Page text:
News & ToursOctober 2, 2010

Players abandon spirit of foursomes

Amidst the undoubted drama, tension, passion and excitement of any Ryder Cup, there remain aspects that can only be described as annoying or irksome. Any lack of decorum or courtesy from spectators who apparently have no idea of golf's long tradition of sportsmanship falls into that category. And so does the depressing pace of play from both sides. Lets face it, if they slowed down any more they'd come to a complete stop.

Which brings me to foursomes golf, or "alternate shot" as it is known in the United States (where, perversely and incorrectly, a foursome is what we Brits call a four-ball, if you follow the inherent lack of logic). Anyway, the point is that no one on either side in this or any other Ryder Cup ever plays "proper" foursomes. Instead of wandering up the fairway to wait for their partner's tee-shots to arrive, every player goes to the tee and metaphorically holds the hand of his accomplice in this heinous crime against golfing sanity.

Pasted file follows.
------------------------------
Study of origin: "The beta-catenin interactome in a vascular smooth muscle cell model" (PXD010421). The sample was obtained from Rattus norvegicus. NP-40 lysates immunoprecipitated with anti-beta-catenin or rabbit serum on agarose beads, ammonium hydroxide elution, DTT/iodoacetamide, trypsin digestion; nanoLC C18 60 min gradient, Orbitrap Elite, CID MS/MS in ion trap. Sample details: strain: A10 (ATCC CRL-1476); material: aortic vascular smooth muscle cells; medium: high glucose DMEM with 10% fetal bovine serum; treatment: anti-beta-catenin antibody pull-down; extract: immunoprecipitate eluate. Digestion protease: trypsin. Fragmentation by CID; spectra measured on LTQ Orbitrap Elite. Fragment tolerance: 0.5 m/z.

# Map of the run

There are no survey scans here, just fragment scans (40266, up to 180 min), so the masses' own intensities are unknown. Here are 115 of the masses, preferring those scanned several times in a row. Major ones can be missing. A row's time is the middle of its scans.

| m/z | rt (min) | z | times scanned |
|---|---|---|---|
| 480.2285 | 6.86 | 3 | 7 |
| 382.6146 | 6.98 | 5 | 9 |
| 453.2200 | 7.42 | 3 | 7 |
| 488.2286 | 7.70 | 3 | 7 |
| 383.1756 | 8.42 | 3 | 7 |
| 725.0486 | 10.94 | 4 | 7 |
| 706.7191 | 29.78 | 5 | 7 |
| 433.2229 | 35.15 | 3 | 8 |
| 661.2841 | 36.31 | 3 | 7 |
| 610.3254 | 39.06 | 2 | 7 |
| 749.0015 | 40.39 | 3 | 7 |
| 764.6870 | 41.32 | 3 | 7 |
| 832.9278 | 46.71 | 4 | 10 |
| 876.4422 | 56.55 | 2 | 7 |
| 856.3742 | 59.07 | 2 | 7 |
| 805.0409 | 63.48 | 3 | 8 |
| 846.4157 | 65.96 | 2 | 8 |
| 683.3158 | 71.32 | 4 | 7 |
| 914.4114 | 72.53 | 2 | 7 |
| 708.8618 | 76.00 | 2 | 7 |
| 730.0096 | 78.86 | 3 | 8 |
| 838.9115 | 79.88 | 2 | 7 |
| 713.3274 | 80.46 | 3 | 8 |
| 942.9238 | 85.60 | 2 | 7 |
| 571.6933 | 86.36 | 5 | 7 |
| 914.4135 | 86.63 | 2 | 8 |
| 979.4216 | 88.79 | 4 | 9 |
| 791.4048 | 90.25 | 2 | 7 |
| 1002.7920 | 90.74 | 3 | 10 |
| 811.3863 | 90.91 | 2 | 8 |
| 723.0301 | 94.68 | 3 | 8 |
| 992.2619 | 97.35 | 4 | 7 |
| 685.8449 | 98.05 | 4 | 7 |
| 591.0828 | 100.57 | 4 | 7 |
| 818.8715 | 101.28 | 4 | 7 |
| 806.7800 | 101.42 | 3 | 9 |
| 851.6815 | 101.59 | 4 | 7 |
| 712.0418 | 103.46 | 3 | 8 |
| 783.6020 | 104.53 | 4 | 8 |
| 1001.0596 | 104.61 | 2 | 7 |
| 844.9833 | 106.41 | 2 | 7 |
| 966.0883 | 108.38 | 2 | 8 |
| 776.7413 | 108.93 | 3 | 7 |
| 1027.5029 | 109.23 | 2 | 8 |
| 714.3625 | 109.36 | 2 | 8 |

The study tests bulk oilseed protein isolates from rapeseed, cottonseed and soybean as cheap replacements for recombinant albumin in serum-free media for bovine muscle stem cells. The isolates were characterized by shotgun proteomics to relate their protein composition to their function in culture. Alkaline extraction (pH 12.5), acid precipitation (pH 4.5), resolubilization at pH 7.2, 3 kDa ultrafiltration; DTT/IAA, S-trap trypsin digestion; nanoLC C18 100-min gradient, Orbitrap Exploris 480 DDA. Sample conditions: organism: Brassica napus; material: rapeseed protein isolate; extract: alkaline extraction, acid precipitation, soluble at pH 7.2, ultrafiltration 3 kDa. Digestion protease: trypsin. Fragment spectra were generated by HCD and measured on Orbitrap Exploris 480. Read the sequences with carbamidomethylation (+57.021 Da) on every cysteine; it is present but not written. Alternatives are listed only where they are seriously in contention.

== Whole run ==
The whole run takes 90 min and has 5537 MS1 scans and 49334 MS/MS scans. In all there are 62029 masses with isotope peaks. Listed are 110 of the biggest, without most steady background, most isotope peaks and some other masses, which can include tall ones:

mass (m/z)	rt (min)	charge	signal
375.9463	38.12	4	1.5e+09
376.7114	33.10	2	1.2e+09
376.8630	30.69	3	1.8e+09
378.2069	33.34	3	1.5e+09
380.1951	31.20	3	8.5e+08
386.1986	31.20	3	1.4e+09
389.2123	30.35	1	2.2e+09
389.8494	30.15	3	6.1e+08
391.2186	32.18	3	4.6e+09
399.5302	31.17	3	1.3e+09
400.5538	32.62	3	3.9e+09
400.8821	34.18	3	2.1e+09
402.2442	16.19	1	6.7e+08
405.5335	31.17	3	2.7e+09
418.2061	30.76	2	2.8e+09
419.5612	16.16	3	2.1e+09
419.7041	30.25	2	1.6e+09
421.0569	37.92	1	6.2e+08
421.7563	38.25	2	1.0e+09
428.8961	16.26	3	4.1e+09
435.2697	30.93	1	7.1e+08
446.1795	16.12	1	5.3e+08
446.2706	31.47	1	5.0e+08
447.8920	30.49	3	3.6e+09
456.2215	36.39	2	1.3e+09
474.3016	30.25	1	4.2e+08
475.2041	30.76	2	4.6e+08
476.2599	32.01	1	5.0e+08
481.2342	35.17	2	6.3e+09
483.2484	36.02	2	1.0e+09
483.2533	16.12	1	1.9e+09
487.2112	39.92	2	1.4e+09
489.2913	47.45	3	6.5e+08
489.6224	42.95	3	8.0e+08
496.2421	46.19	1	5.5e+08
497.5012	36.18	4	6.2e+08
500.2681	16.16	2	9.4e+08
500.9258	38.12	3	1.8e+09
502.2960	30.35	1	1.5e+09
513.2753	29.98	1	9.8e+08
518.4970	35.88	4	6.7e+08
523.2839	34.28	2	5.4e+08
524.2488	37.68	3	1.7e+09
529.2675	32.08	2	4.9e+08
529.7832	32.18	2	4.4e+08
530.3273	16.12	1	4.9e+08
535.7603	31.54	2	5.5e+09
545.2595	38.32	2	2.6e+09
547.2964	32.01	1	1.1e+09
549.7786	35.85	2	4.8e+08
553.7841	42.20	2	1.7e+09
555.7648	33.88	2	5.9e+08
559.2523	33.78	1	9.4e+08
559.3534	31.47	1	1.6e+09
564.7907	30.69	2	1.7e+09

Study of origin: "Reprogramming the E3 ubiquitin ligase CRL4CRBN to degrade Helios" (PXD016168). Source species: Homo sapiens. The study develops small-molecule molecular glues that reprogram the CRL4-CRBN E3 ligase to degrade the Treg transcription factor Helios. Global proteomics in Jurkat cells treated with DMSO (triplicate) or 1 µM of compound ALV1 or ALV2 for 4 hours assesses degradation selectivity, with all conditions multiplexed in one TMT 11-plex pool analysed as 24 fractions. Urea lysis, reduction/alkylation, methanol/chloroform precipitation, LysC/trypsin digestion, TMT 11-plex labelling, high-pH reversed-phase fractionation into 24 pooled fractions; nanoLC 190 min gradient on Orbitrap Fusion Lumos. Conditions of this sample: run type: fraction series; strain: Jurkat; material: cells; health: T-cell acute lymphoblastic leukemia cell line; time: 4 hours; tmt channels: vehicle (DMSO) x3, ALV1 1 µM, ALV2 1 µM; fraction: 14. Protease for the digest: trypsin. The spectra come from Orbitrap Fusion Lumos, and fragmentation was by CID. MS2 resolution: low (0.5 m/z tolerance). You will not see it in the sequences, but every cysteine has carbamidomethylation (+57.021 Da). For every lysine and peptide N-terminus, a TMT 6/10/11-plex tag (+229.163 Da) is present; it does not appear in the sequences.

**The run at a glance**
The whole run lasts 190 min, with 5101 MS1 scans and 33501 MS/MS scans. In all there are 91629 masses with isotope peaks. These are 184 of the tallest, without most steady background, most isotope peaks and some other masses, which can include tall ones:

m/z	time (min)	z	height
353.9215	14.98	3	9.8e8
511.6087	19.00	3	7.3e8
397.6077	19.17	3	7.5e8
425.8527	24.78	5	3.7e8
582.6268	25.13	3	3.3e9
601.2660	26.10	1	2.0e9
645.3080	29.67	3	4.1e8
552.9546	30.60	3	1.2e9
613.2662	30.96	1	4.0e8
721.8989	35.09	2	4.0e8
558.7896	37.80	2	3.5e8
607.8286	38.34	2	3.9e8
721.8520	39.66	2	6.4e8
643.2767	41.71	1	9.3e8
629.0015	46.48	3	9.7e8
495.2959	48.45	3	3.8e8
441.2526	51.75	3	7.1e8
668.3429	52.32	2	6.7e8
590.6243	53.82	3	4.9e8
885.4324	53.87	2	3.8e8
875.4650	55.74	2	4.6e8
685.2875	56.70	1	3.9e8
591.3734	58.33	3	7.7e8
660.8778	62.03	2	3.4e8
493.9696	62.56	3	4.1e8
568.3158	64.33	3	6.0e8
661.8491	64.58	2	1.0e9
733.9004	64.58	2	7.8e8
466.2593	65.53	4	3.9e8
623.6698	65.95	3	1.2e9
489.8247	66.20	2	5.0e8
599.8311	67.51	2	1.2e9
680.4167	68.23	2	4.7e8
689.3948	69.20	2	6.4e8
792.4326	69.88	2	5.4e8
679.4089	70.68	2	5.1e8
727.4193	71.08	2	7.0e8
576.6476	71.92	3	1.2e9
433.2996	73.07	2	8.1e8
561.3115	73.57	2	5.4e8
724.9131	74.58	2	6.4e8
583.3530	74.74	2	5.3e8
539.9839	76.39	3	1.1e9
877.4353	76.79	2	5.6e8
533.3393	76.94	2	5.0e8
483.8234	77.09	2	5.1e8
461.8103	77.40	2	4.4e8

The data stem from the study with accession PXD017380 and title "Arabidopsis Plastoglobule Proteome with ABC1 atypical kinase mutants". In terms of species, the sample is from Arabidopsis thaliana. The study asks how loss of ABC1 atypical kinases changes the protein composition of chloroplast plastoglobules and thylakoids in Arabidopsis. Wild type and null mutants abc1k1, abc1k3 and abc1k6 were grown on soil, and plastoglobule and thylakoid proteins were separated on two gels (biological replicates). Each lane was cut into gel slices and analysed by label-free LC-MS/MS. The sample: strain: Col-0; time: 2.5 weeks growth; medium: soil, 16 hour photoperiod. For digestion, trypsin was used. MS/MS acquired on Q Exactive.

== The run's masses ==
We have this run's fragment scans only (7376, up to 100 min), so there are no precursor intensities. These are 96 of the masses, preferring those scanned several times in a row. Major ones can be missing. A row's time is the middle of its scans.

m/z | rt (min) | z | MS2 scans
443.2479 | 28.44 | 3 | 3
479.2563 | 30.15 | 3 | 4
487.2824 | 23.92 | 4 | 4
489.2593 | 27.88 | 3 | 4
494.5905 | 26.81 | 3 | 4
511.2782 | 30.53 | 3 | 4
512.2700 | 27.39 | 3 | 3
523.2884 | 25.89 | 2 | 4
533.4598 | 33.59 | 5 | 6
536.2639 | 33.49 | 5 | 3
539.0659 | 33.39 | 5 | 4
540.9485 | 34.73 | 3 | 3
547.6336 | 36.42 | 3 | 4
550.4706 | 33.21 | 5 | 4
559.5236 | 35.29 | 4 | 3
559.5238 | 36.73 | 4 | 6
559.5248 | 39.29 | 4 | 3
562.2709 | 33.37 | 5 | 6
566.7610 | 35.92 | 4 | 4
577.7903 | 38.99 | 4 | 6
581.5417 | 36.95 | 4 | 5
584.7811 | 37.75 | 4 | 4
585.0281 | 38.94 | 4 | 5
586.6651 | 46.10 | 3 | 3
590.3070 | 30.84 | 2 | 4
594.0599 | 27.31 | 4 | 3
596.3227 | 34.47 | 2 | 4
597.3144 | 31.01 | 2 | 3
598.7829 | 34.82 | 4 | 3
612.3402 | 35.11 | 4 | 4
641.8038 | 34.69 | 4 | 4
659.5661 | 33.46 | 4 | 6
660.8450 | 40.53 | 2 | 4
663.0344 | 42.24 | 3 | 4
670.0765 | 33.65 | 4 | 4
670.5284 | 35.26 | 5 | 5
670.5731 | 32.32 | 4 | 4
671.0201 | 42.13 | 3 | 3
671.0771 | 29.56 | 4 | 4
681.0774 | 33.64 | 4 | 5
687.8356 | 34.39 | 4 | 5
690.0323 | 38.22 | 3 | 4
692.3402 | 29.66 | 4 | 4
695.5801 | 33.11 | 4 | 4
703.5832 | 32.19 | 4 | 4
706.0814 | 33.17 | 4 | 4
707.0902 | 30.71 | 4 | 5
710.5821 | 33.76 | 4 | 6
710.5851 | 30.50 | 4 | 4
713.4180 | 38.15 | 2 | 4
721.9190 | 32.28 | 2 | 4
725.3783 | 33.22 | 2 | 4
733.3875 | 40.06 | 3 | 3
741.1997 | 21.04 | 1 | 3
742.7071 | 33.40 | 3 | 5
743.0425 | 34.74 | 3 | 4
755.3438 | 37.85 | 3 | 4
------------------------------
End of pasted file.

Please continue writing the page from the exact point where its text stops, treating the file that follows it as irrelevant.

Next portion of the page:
My goodness, that is irritating to watch. Especially here at Celtic Manor -- where time is of the essence if the matches are to be completed by Sunday evening -- think how many valuable minutes could be saved if the players could be persuaded to spilt up in the time-honored fashion of real foursomes golf. At this level, most holes would be completed in less than ten minutes, the player who drives walking all the way to every par-4 green without pause, the approach having been struck by his partner en route.

That's proper golf. What a concept, eh?

-- John Huggan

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